We use Google Spreadsheets for our sites Version history page. Makes it easy to maintain an up-to-date list of all the changes we push out.

Its pretty easy to setup your own:



This is great for prototypes but there's an edge case that breaks it's usefulness in live sites.

Sometimes google will make already logged in users reauthenticate. It will redirect to the authentication page and you'll get a bunch of HTML rather than json returned, and the user won't know why it's not working.

The URL has "public" in it; are you sure Google requires authentication at all for this?

Yes I have run into this issue myself. It is a public resource, if you're not logged in at all its fine or if you're recently logged in its fine.

It's the same reauth you sometimes get when visiting a public blogger site. It is an edge case, but quite unpredictable and hard to track down from client reports.

For what it's worth, sheets also has publish as CSV which is super useful for, say, building d3 graphs (d3 consumes csv like a champ).

I'm using it a lot lately as I have to create static sites with a bunch of different translations. I have the translators edit a set template, which is aggregated into a single sheet. Then, a (racket.. could be python or anything) script reads from the published csv and outputs all the translated pages. Super useful.

G Spreadsheet CSV format sucks, with or without doublequote, with or without newline, all kinds of undefined behaviors.

We use a Google Spreadsheet as the DB for the TinkerPop Book preview sign up form (http://www.tinkerpopbook.com), however, we used the old-style Google Docs Form (https://spreadsheets.google.com/formResponse), which allows anyone to add an entry to the spreadsheet while protecting against anyone from edititing existing entries.

This postContactToGoogle function gets around the cross-domain issue: http://www.tinkerpopbook.com/js/script.js -- props to the base22 team for the tip (https://wiki.base22.com/pages/viewpage.action?pageId=7294200...).

Unfortunately the option for creating the old-style Google Form is not directly available since Google switched everything over to Google Drive (if anyone knows how to access it please let me know) so I cloned/copied an existing old-style form for future use.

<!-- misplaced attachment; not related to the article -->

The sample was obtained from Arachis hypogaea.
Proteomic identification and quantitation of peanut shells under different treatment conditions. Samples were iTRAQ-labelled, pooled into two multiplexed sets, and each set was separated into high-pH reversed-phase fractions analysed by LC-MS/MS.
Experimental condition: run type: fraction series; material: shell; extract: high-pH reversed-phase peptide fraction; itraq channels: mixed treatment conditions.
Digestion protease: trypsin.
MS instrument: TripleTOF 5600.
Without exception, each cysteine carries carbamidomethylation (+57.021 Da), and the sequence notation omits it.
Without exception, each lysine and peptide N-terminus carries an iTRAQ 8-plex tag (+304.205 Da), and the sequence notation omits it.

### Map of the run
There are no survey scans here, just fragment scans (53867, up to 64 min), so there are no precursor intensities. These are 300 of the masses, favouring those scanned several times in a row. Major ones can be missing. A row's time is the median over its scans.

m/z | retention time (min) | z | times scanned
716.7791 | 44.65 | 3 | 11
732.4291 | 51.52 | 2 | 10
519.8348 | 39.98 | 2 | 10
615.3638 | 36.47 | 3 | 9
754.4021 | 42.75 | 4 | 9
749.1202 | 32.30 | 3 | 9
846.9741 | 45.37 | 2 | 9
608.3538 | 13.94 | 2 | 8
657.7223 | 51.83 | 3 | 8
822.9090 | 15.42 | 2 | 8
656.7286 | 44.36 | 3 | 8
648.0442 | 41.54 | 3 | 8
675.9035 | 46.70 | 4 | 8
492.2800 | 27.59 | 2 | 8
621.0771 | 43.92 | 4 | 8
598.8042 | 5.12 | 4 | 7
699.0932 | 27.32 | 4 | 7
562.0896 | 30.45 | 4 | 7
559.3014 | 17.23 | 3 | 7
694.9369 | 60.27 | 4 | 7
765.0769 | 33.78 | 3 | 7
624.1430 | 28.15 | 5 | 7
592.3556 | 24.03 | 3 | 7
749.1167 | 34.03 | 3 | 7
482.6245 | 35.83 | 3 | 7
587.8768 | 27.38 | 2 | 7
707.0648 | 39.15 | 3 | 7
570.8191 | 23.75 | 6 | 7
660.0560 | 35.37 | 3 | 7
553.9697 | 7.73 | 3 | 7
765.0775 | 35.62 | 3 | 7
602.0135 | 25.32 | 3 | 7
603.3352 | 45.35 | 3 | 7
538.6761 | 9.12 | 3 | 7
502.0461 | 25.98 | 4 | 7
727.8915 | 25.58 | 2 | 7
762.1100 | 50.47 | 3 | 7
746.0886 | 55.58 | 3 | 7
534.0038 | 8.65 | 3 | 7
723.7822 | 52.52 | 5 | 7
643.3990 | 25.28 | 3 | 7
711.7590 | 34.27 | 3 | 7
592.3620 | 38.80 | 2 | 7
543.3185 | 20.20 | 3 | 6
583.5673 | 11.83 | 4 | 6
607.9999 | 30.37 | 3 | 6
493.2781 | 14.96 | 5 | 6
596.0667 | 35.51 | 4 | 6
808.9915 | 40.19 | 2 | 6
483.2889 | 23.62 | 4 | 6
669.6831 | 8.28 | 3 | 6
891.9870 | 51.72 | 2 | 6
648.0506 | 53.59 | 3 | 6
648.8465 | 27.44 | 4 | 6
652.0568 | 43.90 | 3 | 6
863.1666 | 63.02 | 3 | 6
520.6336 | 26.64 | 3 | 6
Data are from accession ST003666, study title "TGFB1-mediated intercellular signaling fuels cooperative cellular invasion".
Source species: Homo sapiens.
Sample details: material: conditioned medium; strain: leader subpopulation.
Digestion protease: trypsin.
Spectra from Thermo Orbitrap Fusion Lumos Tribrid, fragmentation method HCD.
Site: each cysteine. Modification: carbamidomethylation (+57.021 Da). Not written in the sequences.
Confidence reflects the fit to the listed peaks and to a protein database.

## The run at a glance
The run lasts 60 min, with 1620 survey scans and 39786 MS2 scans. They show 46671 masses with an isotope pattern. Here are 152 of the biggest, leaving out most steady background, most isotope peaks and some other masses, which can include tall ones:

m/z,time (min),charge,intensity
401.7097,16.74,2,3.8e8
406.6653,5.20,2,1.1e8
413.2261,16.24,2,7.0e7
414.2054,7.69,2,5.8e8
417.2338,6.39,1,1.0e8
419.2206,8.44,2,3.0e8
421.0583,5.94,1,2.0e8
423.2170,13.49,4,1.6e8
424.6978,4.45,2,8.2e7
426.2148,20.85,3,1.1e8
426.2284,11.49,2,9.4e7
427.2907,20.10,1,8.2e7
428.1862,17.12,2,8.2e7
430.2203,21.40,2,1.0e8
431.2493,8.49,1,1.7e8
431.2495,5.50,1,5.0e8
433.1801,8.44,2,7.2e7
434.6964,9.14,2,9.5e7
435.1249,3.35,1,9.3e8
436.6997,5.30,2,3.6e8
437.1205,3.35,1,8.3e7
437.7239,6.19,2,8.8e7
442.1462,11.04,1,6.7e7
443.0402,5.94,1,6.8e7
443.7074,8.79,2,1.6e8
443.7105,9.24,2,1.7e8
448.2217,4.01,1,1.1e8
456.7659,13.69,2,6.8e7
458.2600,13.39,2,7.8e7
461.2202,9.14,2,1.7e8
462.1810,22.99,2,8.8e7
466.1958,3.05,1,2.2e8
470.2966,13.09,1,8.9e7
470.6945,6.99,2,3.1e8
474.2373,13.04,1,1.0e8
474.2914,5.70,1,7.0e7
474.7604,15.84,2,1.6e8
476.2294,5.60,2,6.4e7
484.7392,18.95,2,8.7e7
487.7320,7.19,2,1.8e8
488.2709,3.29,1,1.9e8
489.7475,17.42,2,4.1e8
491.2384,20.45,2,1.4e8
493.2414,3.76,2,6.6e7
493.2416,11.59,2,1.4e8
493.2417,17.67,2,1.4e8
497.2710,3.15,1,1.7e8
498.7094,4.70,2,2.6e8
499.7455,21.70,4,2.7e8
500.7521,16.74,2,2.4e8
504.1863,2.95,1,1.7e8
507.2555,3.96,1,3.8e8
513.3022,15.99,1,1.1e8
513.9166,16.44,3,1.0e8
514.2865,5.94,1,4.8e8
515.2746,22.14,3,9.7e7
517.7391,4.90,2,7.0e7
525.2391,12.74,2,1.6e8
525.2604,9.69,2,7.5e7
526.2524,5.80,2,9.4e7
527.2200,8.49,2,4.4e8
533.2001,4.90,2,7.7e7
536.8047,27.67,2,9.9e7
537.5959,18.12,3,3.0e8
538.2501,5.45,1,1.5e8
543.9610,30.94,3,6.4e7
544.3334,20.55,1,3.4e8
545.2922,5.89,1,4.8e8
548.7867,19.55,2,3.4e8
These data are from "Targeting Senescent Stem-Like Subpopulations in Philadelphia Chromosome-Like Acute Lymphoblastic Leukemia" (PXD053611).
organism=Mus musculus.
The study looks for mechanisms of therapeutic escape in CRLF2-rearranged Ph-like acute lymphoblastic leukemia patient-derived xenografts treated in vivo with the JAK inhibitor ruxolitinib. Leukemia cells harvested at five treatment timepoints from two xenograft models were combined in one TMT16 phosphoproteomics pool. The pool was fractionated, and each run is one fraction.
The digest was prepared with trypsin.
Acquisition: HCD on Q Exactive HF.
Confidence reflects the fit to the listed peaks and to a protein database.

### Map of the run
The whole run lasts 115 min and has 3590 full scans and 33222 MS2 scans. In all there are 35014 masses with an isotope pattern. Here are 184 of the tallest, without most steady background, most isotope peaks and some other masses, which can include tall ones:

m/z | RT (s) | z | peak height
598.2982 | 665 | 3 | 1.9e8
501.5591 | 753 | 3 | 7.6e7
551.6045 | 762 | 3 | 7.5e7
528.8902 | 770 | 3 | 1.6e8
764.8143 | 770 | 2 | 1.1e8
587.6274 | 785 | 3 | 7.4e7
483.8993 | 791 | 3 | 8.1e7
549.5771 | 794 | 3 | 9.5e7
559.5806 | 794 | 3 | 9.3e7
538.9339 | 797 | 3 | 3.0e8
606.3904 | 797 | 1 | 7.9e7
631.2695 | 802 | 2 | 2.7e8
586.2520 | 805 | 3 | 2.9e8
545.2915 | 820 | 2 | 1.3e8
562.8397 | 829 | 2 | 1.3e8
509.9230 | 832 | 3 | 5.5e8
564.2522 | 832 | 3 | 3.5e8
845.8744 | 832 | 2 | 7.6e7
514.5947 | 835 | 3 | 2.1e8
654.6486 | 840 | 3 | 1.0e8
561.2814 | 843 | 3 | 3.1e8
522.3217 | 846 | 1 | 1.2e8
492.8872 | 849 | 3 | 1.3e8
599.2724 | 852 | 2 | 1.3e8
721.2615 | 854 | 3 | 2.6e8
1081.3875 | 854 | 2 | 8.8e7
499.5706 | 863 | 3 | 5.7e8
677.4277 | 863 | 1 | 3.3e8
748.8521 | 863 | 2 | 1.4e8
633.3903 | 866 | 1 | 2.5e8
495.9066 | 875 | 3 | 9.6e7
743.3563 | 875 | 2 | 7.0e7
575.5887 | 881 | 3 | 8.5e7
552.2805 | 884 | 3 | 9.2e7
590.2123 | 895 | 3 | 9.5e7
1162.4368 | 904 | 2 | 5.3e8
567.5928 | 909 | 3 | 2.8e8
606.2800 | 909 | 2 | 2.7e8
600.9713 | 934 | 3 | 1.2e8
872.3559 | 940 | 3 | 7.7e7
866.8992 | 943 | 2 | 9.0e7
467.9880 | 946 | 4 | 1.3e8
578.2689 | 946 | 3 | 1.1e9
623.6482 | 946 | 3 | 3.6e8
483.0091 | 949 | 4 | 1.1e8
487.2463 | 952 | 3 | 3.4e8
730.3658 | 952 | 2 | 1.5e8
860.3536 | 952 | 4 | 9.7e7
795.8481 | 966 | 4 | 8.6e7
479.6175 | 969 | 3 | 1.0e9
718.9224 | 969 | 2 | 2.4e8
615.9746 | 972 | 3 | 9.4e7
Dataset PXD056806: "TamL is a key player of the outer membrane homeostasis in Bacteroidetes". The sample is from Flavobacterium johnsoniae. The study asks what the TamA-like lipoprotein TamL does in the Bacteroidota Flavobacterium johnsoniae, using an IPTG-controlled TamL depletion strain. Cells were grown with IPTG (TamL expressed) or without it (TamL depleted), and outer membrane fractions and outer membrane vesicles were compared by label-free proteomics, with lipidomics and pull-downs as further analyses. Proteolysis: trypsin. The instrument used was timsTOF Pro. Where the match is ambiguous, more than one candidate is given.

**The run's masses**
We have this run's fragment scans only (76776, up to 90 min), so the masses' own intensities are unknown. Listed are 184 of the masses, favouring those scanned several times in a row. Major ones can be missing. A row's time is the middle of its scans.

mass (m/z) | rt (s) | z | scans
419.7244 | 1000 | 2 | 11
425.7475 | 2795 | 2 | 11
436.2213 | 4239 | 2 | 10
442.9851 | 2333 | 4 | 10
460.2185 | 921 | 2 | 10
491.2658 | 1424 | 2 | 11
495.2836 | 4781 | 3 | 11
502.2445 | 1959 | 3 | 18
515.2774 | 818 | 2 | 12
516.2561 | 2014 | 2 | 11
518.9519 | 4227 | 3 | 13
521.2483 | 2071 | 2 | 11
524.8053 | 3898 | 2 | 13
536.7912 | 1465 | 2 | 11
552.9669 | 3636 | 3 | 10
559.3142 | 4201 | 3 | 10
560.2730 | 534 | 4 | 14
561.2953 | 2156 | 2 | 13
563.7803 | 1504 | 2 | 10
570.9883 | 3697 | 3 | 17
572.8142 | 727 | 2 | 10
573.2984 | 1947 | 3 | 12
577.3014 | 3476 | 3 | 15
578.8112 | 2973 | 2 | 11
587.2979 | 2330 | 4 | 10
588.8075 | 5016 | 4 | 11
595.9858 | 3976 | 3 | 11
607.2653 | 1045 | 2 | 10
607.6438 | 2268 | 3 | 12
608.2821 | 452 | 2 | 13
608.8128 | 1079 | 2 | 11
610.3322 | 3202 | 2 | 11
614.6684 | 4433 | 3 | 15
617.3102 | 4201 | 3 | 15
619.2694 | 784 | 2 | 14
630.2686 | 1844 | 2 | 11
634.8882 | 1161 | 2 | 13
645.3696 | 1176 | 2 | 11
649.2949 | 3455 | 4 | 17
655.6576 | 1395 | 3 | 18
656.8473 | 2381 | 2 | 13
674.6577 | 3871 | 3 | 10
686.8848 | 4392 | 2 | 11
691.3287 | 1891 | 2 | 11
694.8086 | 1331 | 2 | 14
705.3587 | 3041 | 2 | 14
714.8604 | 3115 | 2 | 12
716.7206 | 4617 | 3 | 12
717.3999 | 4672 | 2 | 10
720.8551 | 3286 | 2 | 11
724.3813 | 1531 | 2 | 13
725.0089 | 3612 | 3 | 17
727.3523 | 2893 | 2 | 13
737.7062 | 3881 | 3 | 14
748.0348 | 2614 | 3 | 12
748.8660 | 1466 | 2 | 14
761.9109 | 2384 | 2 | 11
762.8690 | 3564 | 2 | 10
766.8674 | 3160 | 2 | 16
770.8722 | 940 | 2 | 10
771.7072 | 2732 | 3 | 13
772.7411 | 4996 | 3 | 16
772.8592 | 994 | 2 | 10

Yes I have done this. Google make it particularly difficult to get the URL of the spreadsheet. And that od6? Thats if you have multiple tabs, they have random identifiers. Its almost impossible to work out what they will be. Its like they are on the web but not of the web.

But it is an easy interface for unskilled users to add data to say a graph on a website, have done that for clients and they have been very happy.

The tab identifiers are actually listed in the Spreadsheets API, inside the "worksheets" feed: https://developers.google.com/google-apps/spreadsheets/#work...

As a historical note, these identifiers used to be part of the URL, long ago. The newer version of the Spreadsheets frontend doesn't use them, but they're still used by the Spreadsheets API.

Yeah I used the API but ita a bit overkill just to get this. I wrote a JavaScript function to get the spreadsheet URL inside the sheet but there isn't one to get the worksheet URL.

Tabletop is a great JS library for dealing with this:


Tabletop creator here, thanks for mentioning it! It's funny - since my target audience was journalists I never ever ever thought of describing it as "getting JSON from Google Spreadsheets." Looks like it's time to update the ol' README.

Yep! We're using it for our press page[1], it allows us to let our business/marketing people update our press mentions in Google Spreadsheet. We wrote about it here: http://www.cbinsights.com/team-blog/google-spreadsheet-one-p...

[1] http://www.cbinsights.com/press

Another alternative is the Miso Project http://misoproject.com/dataset/tutorials/googlespreadsheets

I did the same in php and posted about it here, it's the poor man's DB http://sastrestuff.wordpress.com/2013/10/12/poor-mans-sql/

Hmm, I would think thrice, before I go his path again. Thought it was a clever idea to use the mixture of easy to maintain spreadsheets, the cron service and JSON to feed huge satellite images into a tiling service (zoom.it) and let Google autonomously update and serve the list of daily mosaics as JSON.

I got used to daily time out messages, but waiting 1 min for a (cached!) 10 kb JSON list is far too much. However, organizing and correcting data using an online spreadsheet saves a lot of time and is kinda fun.

I always stick a caching proxy in front of it rather than using it directly. ( Mine is actually public but doesn't come with an SLA)...

Yes, I ended up using App Engine's memcache on top, much faster.

We've been using Google Spreadsheets as part of our "CMS" in our latest website redesign.

We're relying on schema.org normalization: no more item.gsx$stuff everywhere + switching or mixing data providers is effortless.


I would love to see such a CMS open-sourced, I'm sure there are a lot of people who would like such a thing

This is a great way of putting a UI on top of JSON! I created http://jsonblob.com/ to accomplish the same thing, but a spreadsheet is much more familiar than a JSON editor.

Cool site. What's the development status? Seems well-polished in some regards but pretty broken in others (I can't get open/save/clear to work at all). [Edit: i'm using chrome latest release]

It was something that I built a while back, mostly over a weekend, but haven't really touched since. It's running on a free Heroku dyno and coming close to the 512M limit (grails is quite the memory hog), so I've been rewriting it using DropWizard so that it can take better advantage of the dyno.